The chip is built for Solaris, and built for the internet – for jobs like searching, web serving, video streaming or ripping through database transactions (we will be admittedly weak for bomb simulation). Niagara will run existing Solaris apps without recompilation – offering complete binary compatibility for the massive SPARC installed base, and a simple recompile to move from x64 (or vice versa). There will be nothing like it in the industry – and its arrival will give us the two strongest industry standard server lineups the market’s ever seen.
But these things tend to go in 5 year cycles. Where we led in the late 90’s, IBM exploited our weakness to lead until this year. And in short, the environment’s right for another shift. SPARC was part of the first wave of RISC processors that dominated high-performance computing in the mid- and late-80’s. In 1990, IBM introduced POWER, dominating until we introduced the first generation of our 64-bit UltraSPARC processors in 1995. Which dominated until IBM introduced their totally redesigned dual-core POWER4 in 2001, which dominated until this year. Now it looks like the pendulum is swinging back in our, and AMD’s, favor – for a while.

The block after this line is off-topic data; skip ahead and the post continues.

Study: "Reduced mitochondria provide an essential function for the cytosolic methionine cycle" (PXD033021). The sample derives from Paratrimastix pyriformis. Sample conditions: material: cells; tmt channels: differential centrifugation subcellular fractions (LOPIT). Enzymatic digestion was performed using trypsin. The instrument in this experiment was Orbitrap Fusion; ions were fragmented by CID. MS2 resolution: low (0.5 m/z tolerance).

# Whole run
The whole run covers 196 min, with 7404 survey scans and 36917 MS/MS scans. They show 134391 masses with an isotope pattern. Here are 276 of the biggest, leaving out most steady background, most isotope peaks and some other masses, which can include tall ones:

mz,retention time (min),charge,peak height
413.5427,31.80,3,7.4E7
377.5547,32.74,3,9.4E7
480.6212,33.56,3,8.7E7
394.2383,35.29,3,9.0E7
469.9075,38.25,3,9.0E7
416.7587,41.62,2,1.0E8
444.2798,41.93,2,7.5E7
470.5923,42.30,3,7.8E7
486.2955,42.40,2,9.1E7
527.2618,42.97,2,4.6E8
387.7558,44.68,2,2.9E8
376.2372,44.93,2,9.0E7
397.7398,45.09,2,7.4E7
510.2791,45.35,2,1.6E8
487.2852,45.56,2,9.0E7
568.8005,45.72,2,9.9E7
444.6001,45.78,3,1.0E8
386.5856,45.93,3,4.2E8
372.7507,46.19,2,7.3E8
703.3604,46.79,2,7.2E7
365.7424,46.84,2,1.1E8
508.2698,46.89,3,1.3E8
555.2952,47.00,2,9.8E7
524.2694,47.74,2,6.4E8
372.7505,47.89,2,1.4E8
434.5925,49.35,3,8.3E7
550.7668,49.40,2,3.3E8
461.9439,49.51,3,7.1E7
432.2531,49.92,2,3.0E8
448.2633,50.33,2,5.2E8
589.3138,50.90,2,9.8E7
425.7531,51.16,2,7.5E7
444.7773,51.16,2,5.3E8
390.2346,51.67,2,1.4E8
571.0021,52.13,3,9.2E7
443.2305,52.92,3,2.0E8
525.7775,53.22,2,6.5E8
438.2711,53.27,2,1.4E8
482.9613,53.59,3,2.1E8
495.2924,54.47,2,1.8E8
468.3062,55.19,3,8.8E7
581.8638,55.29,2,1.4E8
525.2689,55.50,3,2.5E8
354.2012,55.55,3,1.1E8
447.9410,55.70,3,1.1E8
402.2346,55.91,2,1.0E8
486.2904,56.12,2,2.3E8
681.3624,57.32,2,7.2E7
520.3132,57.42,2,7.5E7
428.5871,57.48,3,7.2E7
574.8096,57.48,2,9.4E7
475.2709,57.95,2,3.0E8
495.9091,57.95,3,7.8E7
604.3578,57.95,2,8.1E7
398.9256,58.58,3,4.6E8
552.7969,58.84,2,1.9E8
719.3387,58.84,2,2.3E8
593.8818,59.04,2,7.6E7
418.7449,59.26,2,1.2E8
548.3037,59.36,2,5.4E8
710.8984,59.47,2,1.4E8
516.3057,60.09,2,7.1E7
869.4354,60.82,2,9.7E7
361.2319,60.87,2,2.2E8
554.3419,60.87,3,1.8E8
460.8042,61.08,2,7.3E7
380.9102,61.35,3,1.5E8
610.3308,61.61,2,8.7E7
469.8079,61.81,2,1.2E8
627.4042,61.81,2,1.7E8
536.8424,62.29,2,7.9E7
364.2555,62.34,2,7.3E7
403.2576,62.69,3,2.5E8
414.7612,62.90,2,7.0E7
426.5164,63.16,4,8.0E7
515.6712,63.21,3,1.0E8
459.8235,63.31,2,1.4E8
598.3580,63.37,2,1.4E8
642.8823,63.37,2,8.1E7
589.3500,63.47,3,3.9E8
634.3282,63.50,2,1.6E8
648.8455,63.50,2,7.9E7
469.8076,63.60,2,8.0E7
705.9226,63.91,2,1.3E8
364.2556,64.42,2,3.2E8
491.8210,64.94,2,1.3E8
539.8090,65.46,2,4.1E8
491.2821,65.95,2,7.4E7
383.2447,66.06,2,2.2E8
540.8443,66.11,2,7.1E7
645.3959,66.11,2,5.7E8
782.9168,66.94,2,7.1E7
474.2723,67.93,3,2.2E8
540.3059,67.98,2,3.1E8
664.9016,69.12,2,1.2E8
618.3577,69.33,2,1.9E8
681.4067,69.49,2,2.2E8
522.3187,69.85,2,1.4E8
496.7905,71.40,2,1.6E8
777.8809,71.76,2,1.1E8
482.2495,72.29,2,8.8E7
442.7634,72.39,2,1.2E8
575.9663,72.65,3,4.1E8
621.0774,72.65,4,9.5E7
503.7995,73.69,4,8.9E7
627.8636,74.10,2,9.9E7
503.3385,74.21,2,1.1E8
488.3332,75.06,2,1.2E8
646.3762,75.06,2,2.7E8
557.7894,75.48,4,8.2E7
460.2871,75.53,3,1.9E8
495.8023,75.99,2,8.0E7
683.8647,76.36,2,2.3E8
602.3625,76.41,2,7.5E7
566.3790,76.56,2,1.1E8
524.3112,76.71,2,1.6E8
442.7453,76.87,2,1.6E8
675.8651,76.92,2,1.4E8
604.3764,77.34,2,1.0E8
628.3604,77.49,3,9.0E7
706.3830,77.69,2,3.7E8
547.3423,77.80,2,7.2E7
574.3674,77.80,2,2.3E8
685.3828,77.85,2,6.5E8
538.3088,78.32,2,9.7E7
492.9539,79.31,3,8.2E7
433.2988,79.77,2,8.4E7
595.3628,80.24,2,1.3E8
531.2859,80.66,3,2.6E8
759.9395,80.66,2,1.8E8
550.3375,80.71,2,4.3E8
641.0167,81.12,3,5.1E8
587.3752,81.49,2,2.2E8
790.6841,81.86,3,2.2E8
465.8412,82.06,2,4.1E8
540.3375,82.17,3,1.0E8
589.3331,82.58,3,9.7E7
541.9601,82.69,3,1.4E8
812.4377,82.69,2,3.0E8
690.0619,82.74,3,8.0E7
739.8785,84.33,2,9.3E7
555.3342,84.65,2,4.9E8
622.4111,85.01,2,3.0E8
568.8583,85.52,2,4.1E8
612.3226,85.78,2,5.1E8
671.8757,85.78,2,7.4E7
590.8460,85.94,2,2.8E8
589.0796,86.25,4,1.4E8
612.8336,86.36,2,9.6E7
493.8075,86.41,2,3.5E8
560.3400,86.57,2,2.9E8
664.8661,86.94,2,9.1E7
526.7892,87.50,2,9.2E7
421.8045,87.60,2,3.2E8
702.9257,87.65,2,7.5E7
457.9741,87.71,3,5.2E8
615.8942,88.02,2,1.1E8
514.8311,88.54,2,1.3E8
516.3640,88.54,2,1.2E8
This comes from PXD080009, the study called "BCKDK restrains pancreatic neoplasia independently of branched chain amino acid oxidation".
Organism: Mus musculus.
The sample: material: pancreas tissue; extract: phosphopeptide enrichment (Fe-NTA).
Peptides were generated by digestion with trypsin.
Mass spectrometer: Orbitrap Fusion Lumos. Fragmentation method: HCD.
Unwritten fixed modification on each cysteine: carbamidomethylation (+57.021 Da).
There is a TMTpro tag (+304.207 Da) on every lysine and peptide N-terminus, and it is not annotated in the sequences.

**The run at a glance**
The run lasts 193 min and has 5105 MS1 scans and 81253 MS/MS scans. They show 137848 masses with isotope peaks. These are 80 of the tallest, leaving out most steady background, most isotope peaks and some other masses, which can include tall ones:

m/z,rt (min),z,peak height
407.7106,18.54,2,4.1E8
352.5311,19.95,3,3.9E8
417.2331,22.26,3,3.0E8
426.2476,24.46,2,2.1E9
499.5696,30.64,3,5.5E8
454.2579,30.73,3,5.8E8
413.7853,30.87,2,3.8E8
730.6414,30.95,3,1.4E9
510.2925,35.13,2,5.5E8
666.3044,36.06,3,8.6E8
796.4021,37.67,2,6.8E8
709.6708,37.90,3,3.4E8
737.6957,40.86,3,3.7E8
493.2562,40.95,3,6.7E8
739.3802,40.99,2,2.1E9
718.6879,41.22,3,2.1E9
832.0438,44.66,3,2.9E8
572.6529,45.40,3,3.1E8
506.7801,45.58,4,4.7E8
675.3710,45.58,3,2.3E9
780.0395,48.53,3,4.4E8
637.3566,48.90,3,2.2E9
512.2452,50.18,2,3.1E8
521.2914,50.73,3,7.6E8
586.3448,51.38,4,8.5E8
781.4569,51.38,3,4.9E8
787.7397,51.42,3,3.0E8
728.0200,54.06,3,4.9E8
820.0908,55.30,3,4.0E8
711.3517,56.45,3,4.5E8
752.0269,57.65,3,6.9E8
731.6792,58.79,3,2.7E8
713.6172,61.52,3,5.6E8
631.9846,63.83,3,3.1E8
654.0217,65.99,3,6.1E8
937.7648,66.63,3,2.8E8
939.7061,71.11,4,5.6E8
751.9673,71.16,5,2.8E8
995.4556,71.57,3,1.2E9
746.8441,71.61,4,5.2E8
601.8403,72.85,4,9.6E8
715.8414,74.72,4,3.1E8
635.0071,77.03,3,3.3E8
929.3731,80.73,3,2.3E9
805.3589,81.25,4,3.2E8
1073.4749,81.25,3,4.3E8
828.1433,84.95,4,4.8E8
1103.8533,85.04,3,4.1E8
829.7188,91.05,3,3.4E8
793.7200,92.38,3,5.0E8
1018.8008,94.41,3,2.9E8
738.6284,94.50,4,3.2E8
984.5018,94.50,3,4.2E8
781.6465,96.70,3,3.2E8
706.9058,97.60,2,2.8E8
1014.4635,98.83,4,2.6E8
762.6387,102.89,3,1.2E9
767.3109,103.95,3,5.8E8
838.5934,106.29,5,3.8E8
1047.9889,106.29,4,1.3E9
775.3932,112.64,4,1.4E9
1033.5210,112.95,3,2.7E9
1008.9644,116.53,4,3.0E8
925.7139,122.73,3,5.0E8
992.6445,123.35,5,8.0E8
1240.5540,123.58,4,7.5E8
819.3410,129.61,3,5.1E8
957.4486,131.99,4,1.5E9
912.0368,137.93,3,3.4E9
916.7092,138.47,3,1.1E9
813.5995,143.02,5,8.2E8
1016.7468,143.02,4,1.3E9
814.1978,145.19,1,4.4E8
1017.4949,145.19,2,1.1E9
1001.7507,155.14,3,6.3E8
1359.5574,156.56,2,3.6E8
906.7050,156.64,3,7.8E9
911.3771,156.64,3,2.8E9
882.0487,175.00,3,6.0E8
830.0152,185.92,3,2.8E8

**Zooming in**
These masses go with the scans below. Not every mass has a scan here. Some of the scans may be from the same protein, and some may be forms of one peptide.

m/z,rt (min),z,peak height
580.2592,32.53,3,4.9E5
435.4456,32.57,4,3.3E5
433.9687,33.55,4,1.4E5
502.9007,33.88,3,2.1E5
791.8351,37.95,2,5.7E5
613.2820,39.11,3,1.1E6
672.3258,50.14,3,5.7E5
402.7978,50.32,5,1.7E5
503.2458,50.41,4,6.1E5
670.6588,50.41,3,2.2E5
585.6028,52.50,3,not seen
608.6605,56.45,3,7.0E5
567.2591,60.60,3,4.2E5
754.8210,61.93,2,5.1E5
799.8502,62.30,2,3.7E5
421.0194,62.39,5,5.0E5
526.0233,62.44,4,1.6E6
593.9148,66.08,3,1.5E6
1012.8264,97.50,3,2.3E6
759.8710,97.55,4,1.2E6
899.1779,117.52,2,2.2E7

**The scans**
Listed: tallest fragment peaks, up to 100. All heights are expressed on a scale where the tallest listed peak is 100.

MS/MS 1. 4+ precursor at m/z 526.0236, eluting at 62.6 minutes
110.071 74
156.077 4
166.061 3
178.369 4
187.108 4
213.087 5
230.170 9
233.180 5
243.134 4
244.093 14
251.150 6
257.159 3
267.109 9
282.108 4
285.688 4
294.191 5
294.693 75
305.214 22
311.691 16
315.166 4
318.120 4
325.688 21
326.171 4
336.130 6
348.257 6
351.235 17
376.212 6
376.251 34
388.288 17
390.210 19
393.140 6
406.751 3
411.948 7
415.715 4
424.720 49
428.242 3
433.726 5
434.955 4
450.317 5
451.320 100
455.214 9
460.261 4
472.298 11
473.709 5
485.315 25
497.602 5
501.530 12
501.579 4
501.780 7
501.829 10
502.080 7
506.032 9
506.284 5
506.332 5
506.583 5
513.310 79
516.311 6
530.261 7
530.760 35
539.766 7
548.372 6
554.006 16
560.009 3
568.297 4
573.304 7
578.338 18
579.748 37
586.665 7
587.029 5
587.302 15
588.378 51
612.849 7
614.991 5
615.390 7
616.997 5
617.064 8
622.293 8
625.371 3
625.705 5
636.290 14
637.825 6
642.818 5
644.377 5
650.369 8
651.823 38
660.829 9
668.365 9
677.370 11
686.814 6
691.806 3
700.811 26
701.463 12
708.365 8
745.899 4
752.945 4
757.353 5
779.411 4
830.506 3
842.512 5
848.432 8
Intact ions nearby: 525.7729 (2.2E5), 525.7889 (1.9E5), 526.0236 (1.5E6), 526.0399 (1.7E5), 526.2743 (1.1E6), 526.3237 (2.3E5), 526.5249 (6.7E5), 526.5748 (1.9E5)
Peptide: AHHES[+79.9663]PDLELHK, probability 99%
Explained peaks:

Add in what Intel announced a few weeks back, with analysts predicting no recovery until 2009, and it appears SPARC and Opteron are set to lead the pack on 64-bit performance, on volume operating systems, and on giving customers the choice they want – until well into the future.
But returning to Step 1 above, the key trend to watch is Solaris’s volume – as we transition from a company in which SPARC drives Solaris adoption, to one in which Solaris drives systems opportunity (x64 or SPARC). With Solaris blowing past 3.2 million licenses downloaded this week, 80% downloaded to non-Sun hardware, it’s now effectively fueling awareness and demand.
And given those numbers, it’s obviously helping out Intel’s Xeon, too.
Now, about running it on POWER5+…